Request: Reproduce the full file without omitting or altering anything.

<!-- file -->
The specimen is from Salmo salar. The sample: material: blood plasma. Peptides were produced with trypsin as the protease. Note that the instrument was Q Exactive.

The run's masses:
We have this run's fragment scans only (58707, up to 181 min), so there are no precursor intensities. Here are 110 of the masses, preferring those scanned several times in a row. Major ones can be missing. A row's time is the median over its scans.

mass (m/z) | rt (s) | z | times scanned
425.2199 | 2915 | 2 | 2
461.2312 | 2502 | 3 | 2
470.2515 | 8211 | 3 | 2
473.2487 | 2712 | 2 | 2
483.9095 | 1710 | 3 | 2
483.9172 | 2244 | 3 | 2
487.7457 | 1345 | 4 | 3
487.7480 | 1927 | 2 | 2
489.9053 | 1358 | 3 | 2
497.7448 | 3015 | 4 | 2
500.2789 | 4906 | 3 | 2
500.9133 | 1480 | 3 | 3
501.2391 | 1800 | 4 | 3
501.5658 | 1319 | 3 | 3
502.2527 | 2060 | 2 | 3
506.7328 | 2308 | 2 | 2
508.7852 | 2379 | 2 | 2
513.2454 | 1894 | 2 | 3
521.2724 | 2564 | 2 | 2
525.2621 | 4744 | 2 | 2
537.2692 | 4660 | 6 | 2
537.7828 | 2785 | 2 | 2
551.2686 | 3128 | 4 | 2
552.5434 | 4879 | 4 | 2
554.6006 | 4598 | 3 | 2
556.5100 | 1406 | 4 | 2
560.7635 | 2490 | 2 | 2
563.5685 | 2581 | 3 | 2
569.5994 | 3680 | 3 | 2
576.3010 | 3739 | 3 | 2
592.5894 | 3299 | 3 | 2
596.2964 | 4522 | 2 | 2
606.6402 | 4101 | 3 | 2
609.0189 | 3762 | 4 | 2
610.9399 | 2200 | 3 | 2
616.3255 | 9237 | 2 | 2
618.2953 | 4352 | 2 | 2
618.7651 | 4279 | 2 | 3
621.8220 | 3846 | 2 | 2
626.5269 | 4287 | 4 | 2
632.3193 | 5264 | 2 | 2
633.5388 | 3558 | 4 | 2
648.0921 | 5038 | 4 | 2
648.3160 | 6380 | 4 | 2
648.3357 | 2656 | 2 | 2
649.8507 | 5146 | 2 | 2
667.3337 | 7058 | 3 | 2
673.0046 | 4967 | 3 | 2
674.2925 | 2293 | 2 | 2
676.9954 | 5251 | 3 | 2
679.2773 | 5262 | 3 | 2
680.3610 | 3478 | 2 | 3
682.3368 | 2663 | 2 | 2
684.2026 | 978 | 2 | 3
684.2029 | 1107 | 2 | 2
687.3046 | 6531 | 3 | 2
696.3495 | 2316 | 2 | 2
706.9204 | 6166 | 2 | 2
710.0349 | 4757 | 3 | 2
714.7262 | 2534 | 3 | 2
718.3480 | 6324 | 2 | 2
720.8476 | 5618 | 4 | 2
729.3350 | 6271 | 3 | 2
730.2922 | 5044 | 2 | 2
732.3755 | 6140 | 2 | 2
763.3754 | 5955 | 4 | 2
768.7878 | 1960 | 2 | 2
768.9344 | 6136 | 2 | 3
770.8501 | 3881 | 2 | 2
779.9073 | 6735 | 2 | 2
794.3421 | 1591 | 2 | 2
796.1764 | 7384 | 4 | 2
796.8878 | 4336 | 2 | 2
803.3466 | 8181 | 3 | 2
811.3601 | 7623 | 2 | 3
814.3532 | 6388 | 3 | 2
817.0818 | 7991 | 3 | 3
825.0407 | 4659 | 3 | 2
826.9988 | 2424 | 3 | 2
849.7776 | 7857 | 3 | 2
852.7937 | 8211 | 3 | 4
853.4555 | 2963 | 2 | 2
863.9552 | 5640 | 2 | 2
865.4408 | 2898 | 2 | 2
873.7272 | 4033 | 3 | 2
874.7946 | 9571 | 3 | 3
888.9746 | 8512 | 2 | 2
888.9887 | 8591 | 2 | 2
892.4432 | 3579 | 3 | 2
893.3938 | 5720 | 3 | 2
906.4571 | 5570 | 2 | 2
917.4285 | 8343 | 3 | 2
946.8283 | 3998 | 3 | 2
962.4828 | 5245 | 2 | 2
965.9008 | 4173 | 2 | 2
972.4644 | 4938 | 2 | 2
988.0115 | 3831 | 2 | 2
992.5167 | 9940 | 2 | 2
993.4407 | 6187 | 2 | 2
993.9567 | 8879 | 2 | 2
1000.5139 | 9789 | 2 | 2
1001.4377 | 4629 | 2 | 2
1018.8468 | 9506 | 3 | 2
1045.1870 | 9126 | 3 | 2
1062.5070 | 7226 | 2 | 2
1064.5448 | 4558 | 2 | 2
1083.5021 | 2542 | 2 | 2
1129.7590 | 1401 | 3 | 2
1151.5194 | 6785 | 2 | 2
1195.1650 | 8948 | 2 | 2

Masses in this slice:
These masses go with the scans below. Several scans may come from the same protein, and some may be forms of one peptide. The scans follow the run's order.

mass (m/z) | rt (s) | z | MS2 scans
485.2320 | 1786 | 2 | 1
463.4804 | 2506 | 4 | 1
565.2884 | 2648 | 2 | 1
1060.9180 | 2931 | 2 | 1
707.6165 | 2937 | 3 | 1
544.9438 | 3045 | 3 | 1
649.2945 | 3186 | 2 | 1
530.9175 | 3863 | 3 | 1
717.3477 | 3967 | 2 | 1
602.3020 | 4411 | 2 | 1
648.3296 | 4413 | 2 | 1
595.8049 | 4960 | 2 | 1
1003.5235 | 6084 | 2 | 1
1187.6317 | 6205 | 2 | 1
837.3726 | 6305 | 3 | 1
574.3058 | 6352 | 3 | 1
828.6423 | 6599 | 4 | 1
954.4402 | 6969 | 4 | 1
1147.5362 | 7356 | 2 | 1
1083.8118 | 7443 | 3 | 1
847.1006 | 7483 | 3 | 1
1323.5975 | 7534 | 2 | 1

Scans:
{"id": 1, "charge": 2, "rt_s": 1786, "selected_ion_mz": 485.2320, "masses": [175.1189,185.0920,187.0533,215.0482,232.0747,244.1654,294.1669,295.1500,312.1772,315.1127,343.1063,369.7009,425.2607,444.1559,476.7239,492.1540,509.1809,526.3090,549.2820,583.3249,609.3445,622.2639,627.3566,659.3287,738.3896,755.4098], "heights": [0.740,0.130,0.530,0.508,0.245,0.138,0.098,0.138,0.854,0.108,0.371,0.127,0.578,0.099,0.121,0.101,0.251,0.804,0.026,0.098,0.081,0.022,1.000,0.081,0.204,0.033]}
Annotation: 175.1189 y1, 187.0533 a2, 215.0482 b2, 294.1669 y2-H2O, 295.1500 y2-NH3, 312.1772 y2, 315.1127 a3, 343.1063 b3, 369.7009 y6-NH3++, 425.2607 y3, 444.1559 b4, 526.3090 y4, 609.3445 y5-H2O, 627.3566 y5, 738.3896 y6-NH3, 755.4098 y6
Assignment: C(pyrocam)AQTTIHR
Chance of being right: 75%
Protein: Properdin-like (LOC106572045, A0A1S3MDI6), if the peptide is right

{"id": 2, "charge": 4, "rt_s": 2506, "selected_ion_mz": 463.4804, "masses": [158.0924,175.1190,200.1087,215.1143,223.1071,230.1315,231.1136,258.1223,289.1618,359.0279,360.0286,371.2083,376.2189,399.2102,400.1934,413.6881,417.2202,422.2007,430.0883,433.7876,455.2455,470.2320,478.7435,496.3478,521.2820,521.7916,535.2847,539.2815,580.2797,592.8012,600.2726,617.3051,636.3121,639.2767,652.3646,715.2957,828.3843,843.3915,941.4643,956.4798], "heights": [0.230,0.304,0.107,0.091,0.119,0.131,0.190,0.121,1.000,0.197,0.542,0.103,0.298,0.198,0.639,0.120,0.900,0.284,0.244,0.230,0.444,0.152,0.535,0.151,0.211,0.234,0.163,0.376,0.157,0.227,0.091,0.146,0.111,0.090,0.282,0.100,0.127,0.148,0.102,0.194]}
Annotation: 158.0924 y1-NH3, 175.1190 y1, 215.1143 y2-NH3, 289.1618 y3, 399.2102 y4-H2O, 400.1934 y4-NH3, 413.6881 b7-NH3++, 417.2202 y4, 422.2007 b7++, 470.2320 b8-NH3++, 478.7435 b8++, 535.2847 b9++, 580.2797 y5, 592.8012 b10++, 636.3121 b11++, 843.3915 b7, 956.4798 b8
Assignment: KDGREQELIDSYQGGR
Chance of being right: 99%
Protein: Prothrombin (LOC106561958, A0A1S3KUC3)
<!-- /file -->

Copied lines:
The specimen is from Salmo salar. The sample: material: blood plasma. Peptides were produced with trypsin as the protease. Note that the instrument was Q Exactive.

The run's masses:
We have this run's fragment scans only (58707, up to 181 min), so there are no precursor intensities. Here are 110 of the masses, preferring those scanned several times in a row. Major ones can be missing. A row's time is the median over its scans.

mass (m/z) | rt (s) | z | times scanned
425.2199 | 2915 | 2 | 2
461.2312 | 2502 | 3 | 2
470.2515 | 8211 | 3 | 2
473.2487 | 2712 | 2 | 2
483.9095 | 1710 | 3 | 2
483.9172 | 2244 | 3 | 2
487.7457 | 1345 | 4 | 3
487.7480 | 1927 | 2 | 2
489.9053 | 1358 | 3 | 2
497.7448 | 3015 | 4 | 2
500.2789 | 4906 | 3 | 2
500.9133 | 1480 | 3 | 3
501.2391 | 1800 | 4 | 3
501.5658 | 1319 | 3 | 3
502.2527 | 2060 | 2 | 3
506.7328 | 2308 | 2 | 2
508.7852 | 2379 | 2 | 2
513.2454 | 1894 | 2 | 3
521.2724 | 2564 | 2 | 2
525.2621 | 4744 | 2 | 2
537.2692 | 4660 | 6 | 2
537.7828 | 2785 | 2 | 2
551.2686 | 3128 | 4 | 2
552.5434 | 4879 | 4 | 2
554.6006 | 4598 | 3 | 2
556.5100 | 1406 | 4 | 2
560.7635 | 2490 | 2 | 2
563.5685 | 2581 | 3 | 2
569.5994 | 3680 | 3 | 2
576.3010 | 3739 | 3 | 2
592.5894 | 3299 | 3 | 2
596.2964 | 4522 | 2 | 2
606.6402 | 4101 | 3 | 2
609.0189 | 3762 | 4 | 2
610.9399 | 2200 | 3 | 2
616.3255 | 9237 | 2 | 2
618.2953 | 4352 | 2 | 2
618.7651 | 4279 | 2 | 3
621.8220 | 3846 | 2 | 2
626.5269 | 4287 | 4 | 2
632.3193 | 5264 | 2 | 2
633.5388 | 3558 | 4 | 2
648.0921 | 5038 | 4 | 2
648.3160 | 6380 | 4 | 2
648.3357 | 2656 | 2 | 2
649.8507 | 5146 | 2 | 2
667.3337 | 7058 | 3 | 2
673.0046 | 4967 | 3 | 2
674.2925 | 2293 | 2 | 2
676.9954 | 5251 | 3 | 2
679.2773 | 5262 | 3 | 2
680.3610 | 3478 | 2 | 3
682.3368 | 2663 | 2 | 2
684.2026 | 978 | 2 | 3
684.2029 | 1107 | 2 | 2
687.3046 | 6531 | 3 | 2
696.3495 | 2316 | 2 | 2
706.9204 | 6166 | 2 | 2
710.0349 | 4757 | 3 | 2
714.7262 | 2534 | 3 | 2
718.3480 | 6324 | 2 | 2
720.8476 | 5618 | 4 | 2
729.3350 | 6271 | 3 | 2
730.2922 | 5044 | 2 | 2
732.3755 | 6140 | 2 | 2
763.3754 | 5955 | 4 | 2
768.7878 | 1960 | 2 | 2
768.9344 | 6136 | 2 | 3
770.8501 | 3881 | 2 | 2
779.9073 | 6735 | 2 | 2
794.3421 | 1591 | 2 | 2
796.1764 | 7384 | 4 | 2
796.8878 | 4336 | 2 | 2
803.3466 | 8181 | 3 | 2
811.3601 | 7623 | 2 | 3
814.3532 | 6388 | 3 | 2
817.0818 | 7991 | 3 | 3
825.0407 | 4659 | 3 | 2
826.9988 | 2424 | 3 | 2
849.7776 | 7857 | 3 | 2
852.7937 | 8211 | 3 | 4
853.4555 | 2963 | 2 | 2
863.9552 | 5640 | 2 | 2
865.4408 | 2898 | 2 | 2
873.7272 | 4033 | 3 | 2
874.7946 | 9571 | 3 | 3
888.9746 | 8512 | 2 | 2
888.9887 | 8591 | 2 | 2
892.4432 | 3579 | 3 | 2
893.3938 | 5720 | 3 | 2
906.4571 | 5570 | 2 | 2
917.4285 | 8343 | 3 | 2
946.8283 | 3998 | 3 | 2
962.4828 | 5245 | 2 | 2
965.9008 | 4173 | 2 | 2
972.4644 | 4938 | 2 | 2
988.0115 | 3831 | 2 | 2
992.5167 | 9940 | 2 | 2
993.4407 | 6187 | 2 | 2
993.9567 | 8879 | 2 | 2
1000.5139 | 9789 | 2 | 2
1001.4377 | 4629 | 2 | 2
1018.8468 | 9506 | 3 | 2
1045.1870 | 9126 | 3 | 2
1062.5070 | 7226 | 2 | 2
1064.5448 | 4558 | 2 | 2
1083.5021 | 2542 | 2 | 2
1129.7590 | 1401 | 3 | 2
1151.5194 | 6785 | 2 | 2
1195.1650 | 8948 | 2 | 2

Masses in this slice:
These masses go with the scans below. Several scans may come from the same protein, and some may be forms of one peptide. The scans follow the run's order.

mass (m/z) | rt (s) | z | MS2 scans
485.2320 | 1786 | 2 | 1
463.4804 | 2506 | 4 | 1
565.2884 | 2648 | 2 | 1
1060.9180 | 2931 | 2 | 1
707.6165 | 2937 | 3 | 1
544.9438 | 3045 | 3 | 1
649.2945 | 3186 | 2 | 1
530.9175 | 3863 | 3 | 1
717.3477 | 3967 | 2 | 1
602.3020 | 4411 | 2 | 1
648.3296 | 4413 | 2 | 1
595.8049 | 4960 | 2 | 1
1003.5235 | 6084 | 2 | 1
1187.6317 | 6205 | 2 | 1
837.3726 | 6305 | 3 | 1
574.3058 | 6352 | 3 | 1
828.6423 | 6599 | 4 | 1
954.4402 | 6969 | 4 | 1
1147.5362 | 7356 | 2 | 1
1083.8118 | 7443 | 3 | 1
847.1006 | 7483 | 3 | 1
1323.5975 | 7534 | 2 | 1

Scans:
{"id": 1, "charge": 2, "rt_s": 1786, "selected_ion_mz": 485.2320, "masses": [175.1189,185.0920,187.0533,215.0482,232.0747,244.1654,294.1669,295.1500,312.1772,315.1127,343.1063,369.7009,425.2607,444.1559,476.7239,492.1540,509.1809,526.3090,549.2820,583.3249,609.3445,622.2639,627.3566,659.3287,738.3896,755.4098], "heights": [0.740,0.130,0.530,0.508,0.245,0.138,0.098,0.138,0.854,0.108,0.371,0.127,0.578,0.099,0.121,0.101,0.251,0.804,0.026,0.098,0.081,0.022,1.000,0.081,0.204,0.033]}
Annotation: 175.1189 y1, 187.0533 a2, 215.0482 b2, 294.1669 y2-H2O, 295.1500 y2-NH3, 312.1772 y2, 315.1127 a3, 343.1063 b3, 369.7009 y6-NH3++, 425.2607 y3, 444.1559 b4, 526.3090 y4, 609.3445 y5-H2O, 627.3566 y5, 738.3896 y6-NH3, 755.4098 y6
Assignment: C(pyrocam)AQTTIHR
Chance of being right: 75%
Protein: Properdin-like (LOC106572045, A0A1S3MDI6), if the peptide is right

{"id": 2, "charge": 4, "rt_s": 2506, "selected_ion_mz": 463.4804, "masses": [158.0924,175.1190,200.1087,215.1143,223.1071,230.1315,231.1136,258.1223,289.1618,359.0279,360.0286,371.2083,376.2189,399.2102,400.1934,413.6881,417.2202,422.2007,430.0883,433.7876,455.2455,470.2320,478.7435,496.3478,521.2820,521.7916,535.2847,539.2815,580.2797,592.8012,600.2726,617.3051,636.3121,639.2767,652.3646,715.2957,828.3843,843.3915,941.4643,956.4798], "heights": [0.230,0.304,0.107,0.091,0.119,0.131,0.190,0.121,1.000,0.197,0.542,0.103,0.298,0.198,0.639,0.120,0.900,0.284,0.244,0.230,0.444,0.152,0.535,0.151,0.211,0.234,0.163,0.376,0.157,0.227,0.091,0.146,0.111,0.090,0.282,0.100,0.127,0.148,0.102,0.194]}
Annotation: 158.0924 y1-NH3, 175.1190 y1, 215.1143 y2-NH3, 289.1618 y3, 399.2102 y4-H2O, 400.1934 y4-NH3, 413.6881 b7-NH3++, 417.2202 y4, 422.2007 b7++, 470.2320 b8-NH3++, 478.7435 b8++, 535.2847 b9++, 580.2797 y5, 592.8012 b10++, 636.3121 b11++, 843.3915 b7, 956.4798 b8
Assignment: KDGREQELIDSYQGGR
Chance of being right: 99%
Protein: Prothrombin (LOC106561958, A0A1S3KUC3)